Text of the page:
Reflection: Student Communication Earthquake & Volcano Mapping - Section 4: Laboratory Analysis


I've always thought about how to get students to productively "analyze" a lab. I think as coach of many new science teachers, that one of the greatest and most fundamental misconceptions about science teaching is the notion that: a) labs are easy and b) hands on automatically = student learning. In my years of teaching, I've found that both are substantially false. While this is not to say that hands on is bad teaching (not in the slightest!), the connections between content and process, procedure and thinking need to be carefully delineated and planned for by the instructor. Too often, I've done labs that have worked wonderfully - everyone is on-task, everything is prepped, there are no accidents, mistakes, or mishaps, but the student learning isn't there.

In some time with trial and error and experimenting (ha!) with labs, its actually in the "analysis" that many of these laboratory concepts are drawn out. While its important for students to do the work of science, develop collaborative skills and see their content in action, it's just as important for the teacher to be clear and explicit for what the learning goals are. Frankly, doing something only because its fun isn't a great way to drive student achievement. In fact, when I've taught this exact lesson before, I found that my lack of deliberateness in highlighting key ideas and concepts didn't result in the learning outcomes I wanted. When students do analysis, they're really starting to constructively think about what happened and transition that into their long-term memory. If they spend 30-60 minutes just following a procedure, without any opportunity for a post-hoc debrief or reflection, learning will always suffer!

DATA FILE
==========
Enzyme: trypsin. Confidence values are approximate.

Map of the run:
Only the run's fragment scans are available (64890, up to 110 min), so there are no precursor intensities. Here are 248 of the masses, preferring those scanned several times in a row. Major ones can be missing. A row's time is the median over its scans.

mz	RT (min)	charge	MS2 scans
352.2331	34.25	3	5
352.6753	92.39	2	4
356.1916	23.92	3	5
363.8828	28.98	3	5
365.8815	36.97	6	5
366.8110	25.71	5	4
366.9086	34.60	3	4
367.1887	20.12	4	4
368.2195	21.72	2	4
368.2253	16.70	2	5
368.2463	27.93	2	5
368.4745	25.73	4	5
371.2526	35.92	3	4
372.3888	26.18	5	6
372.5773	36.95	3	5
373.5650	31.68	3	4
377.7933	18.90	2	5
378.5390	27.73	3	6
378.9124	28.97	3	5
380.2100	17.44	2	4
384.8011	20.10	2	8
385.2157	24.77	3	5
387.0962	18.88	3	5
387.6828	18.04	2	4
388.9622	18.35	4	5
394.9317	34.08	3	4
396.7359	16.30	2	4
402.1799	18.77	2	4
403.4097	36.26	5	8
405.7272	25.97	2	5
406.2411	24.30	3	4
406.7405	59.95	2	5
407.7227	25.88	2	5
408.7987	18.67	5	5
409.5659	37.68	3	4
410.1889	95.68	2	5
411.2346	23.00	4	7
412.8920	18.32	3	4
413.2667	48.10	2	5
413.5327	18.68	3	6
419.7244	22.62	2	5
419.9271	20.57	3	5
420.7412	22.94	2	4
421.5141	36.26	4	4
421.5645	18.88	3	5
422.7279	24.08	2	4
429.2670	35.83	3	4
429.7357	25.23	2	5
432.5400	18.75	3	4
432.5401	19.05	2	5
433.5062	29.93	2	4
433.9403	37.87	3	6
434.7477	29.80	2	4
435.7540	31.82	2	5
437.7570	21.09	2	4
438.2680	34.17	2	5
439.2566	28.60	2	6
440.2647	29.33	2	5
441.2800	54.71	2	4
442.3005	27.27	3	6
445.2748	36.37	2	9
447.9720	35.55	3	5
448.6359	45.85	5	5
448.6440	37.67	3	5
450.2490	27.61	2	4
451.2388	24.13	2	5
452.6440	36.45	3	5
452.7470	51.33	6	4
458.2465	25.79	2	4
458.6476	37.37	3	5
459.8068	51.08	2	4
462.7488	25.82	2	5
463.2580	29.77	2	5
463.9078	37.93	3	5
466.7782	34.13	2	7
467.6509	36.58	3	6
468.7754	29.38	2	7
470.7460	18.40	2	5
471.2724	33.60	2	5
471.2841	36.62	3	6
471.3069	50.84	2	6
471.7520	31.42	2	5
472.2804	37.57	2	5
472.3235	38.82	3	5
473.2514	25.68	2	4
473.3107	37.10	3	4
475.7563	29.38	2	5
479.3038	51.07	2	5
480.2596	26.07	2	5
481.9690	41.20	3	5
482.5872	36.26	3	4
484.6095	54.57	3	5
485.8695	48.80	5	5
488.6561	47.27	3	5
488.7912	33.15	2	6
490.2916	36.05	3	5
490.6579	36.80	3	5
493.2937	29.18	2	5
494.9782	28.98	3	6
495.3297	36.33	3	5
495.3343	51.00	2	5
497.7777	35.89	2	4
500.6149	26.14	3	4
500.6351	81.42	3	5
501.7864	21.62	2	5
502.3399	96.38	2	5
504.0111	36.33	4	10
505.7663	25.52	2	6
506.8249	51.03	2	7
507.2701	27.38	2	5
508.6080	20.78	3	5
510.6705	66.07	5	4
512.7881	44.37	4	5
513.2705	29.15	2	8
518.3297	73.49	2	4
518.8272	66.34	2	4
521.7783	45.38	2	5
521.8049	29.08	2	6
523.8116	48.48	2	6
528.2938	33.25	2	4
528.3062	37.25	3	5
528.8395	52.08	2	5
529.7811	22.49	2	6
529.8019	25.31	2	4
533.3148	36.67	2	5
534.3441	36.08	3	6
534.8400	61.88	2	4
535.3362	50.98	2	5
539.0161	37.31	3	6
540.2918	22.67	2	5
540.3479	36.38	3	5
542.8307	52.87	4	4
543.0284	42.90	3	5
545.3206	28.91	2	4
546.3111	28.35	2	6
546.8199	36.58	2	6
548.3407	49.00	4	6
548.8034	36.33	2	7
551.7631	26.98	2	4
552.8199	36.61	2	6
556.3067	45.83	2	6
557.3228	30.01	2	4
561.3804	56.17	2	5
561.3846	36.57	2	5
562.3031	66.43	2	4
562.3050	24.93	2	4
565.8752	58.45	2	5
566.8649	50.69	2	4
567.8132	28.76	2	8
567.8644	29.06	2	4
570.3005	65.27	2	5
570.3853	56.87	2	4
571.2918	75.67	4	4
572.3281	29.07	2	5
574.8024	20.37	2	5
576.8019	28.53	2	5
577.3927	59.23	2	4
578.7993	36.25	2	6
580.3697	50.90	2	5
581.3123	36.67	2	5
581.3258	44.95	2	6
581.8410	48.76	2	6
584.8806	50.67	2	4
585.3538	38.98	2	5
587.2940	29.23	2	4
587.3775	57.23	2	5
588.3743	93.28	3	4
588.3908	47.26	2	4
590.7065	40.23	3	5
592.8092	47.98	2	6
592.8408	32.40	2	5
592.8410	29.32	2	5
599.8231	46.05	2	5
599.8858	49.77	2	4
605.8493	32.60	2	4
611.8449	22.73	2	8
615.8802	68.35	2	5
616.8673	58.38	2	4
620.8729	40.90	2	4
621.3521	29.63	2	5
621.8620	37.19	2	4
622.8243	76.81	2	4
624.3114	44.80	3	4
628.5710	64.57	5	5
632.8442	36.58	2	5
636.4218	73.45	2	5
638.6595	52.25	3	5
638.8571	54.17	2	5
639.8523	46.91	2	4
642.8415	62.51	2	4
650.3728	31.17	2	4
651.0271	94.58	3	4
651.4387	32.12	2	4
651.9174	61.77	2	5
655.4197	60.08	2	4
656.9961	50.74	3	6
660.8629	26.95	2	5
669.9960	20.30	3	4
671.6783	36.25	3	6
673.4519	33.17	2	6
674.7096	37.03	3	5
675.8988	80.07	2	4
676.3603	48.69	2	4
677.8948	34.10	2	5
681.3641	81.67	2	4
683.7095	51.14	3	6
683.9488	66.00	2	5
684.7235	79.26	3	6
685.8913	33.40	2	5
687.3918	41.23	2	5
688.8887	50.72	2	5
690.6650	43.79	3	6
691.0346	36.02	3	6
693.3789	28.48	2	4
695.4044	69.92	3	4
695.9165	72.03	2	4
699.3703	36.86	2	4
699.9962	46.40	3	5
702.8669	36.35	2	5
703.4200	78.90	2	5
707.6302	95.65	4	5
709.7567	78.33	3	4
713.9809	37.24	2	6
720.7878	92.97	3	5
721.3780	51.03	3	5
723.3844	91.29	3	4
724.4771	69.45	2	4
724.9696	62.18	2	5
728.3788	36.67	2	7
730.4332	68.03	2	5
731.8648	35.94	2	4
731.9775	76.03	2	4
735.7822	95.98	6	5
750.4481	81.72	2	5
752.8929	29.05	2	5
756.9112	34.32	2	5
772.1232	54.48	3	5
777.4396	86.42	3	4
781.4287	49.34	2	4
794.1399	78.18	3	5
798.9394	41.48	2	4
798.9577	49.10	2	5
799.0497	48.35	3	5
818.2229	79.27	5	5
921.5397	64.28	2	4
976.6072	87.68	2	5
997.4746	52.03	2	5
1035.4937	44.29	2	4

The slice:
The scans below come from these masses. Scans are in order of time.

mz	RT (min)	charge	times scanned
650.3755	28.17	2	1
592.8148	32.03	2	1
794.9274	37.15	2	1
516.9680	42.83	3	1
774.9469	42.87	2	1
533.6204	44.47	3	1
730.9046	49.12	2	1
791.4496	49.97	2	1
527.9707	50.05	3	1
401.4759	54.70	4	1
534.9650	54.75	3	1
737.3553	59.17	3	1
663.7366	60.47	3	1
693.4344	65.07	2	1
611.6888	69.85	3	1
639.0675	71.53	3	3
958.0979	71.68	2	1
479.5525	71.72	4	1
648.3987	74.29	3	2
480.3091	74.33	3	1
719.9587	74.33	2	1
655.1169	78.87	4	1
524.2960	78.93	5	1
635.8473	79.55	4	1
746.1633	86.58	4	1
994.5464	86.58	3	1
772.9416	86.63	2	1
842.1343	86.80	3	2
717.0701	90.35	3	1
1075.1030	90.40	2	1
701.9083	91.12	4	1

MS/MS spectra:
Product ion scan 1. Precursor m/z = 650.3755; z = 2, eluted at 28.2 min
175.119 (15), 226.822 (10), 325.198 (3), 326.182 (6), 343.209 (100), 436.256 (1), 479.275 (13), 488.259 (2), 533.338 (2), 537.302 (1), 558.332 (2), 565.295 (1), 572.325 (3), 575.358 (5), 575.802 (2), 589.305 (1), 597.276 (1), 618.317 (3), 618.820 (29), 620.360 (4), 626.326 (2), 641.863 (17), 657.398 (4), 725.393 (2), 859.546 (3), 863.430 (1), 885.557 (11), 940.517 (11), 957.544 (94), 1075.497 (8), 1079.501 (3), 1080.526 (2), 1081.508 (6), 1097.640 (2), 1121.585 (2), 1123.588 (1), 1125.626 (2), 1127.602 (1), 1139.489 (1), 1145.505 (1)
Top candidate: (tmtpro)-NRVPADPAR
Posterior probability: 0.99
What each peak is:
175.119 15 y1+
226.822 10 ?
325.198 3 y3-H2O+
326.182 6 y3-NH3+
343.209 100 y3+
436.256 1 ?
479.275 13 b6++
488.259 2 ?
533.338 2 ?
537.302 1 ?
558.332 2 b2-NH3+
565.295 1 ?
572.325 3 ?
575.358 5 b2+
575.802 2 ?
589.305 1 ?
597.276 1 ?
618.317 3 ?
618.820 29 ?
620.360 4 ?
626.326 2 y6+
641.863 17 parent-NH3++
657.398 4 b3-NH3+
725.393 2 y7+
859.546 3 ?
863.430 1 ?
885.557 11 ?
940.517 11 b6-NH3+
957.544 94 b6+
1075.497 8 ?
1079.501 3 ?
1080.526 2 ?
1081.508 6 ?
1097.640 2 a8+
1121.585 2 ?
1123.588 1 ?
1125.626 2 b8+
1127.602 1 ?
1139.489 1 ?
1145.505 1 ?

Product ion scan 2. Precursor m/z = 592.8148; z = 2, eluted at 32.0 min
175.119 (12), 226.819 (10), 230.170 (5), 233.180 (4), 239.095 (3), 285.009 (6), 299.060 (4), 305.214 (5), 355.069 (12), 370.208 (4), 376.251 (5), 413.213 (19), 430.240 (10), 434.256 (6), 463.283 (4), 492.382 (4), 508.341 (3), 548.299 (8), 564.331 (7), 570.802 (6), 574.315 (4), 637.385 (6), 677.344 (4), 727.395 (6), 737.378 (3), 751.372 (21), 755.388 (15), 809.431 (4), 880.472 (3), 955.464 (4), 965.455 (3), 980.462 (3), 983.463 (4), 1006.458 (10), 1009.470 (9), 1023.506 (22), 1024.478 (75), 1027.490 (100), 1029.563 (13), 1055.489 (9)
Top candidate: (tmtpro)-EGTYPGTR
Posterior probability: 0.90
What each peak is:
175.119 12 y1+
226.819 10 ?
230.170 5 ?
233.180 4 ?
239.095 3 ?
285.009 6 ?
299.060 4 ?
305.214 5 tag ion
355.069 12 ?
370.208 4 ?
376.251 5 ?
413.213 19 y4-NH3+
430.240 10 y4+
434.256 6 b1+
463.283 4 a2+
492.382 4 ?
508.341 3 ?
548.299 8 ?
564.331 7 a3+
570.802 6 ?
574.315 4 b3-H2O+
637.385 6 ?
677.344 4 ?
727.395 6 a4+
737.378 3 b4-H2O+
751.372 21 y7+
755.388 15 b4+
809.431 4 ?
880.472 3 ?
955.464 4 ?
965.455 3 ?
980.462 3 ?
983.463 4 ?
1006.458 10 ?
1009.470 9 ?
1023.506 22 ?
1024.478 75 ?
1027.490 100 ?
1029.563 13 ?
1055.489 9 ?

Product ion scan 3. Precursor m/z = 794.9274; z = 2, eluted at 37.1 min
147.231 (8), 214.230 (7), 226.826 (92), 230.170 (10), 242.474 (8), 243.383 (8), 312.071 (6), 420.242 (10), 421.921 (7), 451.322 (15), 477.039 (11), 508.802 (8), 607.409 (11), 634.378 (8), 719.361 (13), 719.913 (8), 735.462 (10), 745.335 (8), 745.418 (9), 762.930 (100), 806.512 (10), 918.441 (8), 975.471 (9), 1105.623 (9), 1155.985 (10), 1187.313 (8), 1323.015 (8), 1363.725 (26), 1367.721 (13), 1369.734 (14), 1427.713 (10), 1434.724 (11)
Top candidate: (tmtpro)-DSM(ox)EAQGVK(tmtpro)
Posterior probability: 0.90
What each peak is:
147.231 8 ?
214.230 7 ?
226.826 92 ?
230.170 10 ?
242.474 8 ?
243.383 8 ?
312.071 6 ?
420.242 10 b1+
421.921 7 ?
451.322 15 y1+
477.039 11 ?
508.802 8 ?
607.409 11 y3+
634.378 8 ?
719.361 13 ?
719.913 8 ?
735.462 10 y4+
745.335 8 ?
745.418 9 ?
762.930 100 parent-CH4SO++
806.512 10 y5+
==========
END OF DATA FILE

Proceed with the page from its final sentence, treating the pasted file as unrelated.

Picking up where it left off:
Laboratory Analysis
  Student Communication: Laboratory Analysis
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Earthquake & Volcano Mapping

Unit 2: The Dynamic Earth
Lesson 10 of 16

Objective: SWBAT map out where most of the world's earthquakes and volcanoes occur [LAB]

Big Idea: Students diagram where the world's earthquakes and volcanoes occur - which they will eventually come to see happen primarily along plate boundaries!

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